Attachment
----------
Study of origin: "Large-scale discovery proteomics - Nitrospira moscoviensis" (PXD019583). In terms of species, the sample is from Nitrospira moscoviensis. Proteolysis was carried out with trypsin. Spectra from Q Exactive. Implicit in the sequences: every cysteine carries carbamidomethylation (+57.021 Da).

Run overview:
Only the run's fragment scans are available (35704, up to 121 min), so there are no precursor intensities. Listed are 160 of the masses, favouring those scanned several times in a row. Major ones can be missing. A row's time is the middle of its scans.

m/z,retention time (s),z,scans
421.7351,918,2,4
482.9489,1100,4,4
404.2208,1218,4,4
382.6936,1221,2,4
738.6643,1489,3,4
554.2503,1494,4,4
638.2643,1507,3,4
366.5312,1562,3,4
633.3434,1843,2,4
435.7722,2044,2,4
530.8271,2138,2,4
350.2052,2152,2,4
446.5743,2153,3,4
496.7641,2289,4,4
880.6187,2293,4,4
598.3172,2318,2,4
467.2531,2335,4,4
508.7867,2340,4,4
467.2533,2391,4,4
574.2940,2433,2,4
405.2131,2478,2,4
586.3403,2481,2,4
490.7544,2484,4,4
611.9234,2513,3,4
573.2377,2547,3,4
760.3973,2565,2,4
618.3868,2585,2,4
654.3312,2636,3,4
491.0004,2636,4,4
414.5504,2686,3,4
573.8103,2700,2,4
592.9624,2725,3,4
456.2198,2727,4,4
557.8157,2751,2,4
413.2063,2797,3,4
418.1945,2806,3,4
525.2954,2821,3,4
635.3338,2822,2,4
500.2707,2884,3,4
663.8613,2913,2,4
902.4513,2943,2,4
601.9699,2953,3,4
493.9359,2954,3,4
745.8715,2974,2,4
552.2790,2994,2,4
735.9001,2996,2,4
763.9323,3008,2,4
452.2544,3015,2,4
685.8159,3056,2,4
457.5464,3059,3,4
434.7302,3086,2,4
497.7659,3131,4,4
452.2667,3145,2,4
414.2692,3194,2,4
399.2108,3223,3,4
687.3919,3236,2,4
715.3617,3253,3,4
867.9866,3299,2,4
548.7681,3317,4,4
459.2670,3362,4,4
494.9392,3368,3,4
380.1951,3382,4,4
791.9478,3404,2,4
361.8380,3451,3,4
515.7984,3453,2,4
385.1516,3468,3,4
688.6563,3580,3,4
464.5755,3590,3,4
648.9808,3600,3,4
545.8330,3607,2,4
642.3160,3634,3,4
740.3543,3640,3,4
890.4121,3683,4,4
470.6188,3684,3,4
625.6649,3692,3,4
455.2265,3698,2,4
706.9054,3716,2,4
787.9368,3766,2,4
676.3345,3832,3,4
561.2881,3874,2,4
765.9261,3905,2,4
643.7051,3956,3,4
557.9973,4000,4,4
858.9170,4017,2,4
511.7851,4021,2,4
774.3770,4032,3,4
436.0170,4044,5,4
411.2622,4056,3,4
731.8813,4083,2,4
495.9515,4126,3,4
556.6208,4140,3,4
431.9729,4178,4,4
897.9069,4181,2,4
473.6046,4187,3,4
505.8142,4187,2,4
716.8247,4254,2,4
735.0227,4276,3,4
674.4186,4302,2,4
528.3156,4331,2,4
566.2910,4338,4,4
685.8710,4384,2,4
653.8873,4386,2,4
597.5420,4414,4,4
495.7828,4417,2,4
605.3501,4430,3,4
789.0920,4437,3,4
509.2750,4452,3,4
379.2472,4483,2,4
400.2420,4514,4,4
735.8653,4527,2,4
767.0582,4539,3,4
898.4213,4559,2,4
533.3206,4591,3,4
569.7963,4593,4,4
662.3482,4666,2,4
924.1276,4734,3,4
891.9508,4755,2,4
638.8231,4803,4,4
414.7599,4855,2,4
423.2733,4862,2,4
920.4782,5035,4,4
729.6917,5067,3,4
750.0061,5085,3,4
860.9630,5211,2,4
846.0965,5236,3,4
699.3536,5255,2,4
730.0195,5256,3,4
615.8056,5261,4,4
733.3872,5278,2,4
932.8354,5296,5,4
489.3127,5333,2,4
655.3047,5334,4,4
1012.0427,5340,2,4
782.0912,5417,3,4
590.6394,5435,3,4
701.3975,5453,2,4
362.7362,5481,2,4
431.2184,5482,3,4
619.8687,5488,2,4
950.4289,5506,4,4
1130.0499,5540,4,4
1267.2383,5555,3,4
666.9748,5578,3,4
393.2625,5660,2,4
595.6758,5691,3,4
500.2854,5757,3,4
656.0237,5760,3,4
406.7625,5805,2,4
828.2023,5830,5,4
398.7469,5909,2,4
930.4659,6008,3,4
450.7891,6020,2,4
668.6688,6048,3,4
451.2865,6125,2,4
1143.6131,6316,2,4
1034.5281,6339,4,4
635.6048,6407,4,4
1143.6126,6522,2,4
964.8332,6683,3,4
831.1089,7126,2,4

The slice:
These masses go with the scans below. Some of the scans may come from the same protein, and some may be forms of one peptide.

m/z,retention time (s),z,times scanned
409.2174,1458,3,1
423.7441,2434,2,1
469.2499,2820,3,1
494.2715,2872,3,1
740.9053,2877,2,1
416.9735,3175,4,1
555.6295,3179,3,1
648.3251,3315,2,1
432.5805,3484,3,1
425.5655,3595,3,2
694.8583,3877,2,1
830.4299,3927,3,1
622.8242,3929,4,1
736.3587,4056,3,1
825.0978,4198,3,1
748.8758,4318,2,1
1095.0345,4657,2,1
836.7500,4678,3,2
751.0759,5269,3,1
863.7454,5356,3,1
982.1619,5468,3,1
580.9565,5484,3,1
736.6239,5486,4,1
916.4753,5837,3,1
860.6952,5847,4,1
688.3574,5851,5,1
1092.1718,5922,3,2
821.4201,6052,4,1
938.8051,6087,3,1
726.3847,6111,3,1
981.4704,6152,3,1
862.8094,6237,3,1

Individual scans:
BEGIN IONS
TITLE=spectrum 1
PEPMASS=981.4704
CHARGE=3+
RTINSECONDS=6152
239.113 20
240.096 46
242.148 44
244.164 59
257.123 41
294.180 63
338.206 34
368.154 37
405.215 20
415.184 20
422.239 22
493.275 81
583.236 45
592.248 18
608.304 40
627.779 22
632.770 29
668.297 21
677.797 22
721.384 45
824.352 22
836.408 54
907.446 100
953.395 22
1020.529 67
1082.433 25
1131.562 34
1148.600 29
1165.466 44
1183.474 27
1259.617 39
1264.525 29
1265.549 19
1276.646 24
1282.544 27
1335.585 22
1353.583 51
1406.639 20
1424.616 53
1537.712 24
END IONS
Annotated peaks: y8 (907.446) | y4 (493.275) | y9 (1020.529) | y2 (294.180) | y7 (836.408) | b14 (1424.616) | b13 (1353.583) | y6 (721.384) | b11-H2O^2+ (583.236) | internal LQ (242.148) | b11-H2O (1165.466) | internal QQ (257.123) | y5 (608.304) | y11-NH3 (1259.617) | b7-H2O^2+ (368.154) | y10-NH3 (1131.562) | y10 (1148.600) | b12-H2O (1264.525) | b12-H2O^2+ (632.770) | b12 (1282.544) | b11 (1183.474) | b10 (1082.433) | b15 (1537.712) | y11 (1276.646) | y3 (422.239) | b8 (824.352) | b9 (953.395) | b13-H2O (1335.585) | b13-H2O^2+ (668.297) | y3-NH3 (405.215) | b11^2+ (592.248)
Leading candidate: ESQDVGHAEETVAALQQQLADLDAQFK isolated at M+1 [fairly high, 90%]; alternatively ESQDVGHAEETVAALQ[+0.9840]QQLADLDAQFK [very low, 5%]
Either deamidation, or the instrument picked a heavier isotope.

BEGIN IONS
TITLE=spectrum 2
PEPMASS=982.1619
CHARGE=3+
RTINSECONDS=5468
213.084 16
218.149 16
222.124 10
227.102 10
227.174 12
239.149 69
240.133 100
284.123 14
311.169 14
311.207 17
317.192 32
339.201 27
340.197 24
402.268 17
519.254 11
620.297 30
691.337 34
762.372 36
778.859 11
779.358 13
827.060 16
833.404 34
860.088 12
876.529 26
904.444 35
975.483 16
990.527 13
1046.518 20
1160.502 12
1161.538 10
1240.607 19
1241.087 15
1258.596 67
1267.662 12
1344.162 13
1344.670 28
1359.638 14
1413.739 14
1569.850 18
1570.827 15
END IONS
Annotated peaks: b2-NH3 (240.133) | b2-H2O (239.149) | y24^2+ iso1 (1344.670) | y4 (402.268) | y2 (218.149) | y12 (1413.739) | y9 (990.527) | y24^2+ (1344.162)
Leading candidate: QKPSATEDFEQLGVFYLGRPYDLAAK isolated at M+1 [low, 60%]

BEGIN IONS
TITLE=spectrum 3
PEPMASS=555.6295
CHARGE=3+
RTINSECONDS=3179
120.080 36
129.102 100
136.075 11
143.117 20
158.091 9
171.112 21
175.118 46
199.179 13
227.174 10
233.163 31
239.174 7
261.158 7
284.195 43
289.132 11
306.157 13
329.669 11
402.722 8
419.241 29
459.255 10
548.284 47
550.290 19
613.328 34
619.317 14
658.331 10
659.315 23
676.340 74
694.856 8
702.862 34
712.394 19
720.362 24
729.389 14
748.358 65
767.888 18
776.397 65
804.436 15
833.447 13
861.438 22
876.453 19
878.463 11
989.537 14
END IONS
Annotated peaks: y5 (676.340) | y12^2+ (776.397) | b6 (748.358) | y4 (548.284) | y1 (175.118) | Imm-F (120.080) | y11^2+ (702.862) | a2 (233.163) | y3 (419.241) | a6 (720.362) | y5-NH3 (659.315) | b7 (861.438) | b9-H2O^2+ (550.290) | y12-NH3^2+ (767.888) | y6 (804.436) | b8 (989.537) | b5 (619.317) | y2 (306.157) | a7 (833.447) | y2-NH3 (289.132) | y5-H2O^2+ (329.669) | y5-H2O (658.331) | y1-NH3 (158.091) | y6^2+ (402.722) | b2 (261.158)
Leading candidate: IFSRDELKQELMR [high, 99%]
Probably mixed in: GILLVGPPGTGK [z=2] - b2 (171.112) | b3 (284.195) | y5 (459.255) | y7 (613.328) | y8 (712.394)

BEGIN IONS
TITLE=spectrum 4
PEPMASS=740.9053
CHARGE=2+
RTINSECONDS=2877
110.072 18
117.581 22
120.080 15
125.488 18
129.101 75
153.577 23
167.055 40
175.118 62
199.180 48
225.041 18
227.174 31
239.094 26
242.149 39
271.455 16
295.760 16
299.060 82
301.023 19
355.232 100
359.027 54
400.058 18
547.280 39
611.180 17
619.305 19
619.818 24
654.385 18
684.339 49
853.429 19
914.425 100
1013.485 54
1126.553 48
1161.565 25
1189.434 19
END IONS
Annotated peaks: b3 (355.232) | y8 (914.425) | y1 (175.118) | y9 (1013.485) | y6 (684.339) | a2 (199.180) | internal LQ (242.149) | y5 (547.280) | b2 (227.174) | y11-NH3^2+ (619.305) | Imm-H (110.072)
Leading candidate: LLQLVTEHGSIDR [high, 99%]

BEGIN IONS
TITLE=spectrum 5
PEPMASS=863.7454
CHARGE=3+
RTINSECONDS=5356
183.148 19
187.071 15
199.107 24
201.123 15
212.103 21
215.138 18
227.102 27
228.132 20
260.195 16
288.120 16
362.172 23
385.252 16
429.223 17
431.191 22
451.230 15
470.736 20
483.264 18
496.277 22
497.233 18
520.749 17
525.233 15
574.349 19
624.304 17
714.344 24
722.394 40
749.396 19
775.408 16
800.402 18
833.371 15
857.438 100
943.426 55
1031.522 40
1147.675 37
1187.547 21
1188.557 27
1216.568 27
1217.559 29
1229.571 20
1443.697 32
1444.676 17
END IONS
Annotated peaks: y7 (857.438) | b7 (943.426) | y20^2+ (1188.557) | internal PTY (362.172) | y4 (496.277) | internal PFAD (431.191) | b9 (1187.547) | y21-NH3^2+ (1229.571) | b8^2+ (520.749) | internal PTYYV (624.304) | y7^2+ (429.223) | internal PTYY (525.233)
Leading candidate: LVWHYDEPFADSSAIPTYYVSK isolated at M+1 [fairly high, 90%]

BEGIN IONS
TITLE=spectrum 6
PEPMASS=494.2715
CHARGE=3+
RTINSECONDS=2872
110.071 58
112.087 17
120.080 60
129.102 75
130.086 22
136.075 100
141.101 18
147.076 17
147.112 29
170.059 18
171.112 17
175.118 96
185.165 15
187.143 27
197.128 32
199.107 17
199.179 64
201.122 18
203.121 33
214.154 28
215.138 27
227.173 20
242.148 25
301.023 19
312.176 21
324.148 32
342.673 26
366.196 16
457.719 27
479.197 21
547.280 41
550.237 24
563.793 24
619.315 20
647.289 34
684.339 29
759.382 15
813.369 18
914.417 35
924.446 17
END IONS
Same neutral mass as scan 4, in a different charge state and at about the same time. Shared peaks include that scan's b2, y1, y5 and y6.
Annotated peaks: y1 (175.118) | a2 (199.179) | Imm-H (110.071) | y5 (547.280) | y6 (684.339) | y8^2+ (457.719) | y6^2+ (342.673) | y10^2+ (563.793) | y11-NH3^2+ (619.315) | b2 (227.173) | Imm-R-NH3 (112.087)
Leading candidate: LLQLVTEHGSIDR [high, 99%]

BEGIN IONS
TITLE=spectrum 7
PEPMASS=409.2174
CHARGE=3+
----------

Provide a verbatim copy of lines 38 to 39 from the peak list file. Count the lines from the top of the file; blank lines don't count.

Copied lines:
557.8157,2751,2,4
413.2063,2797,3,4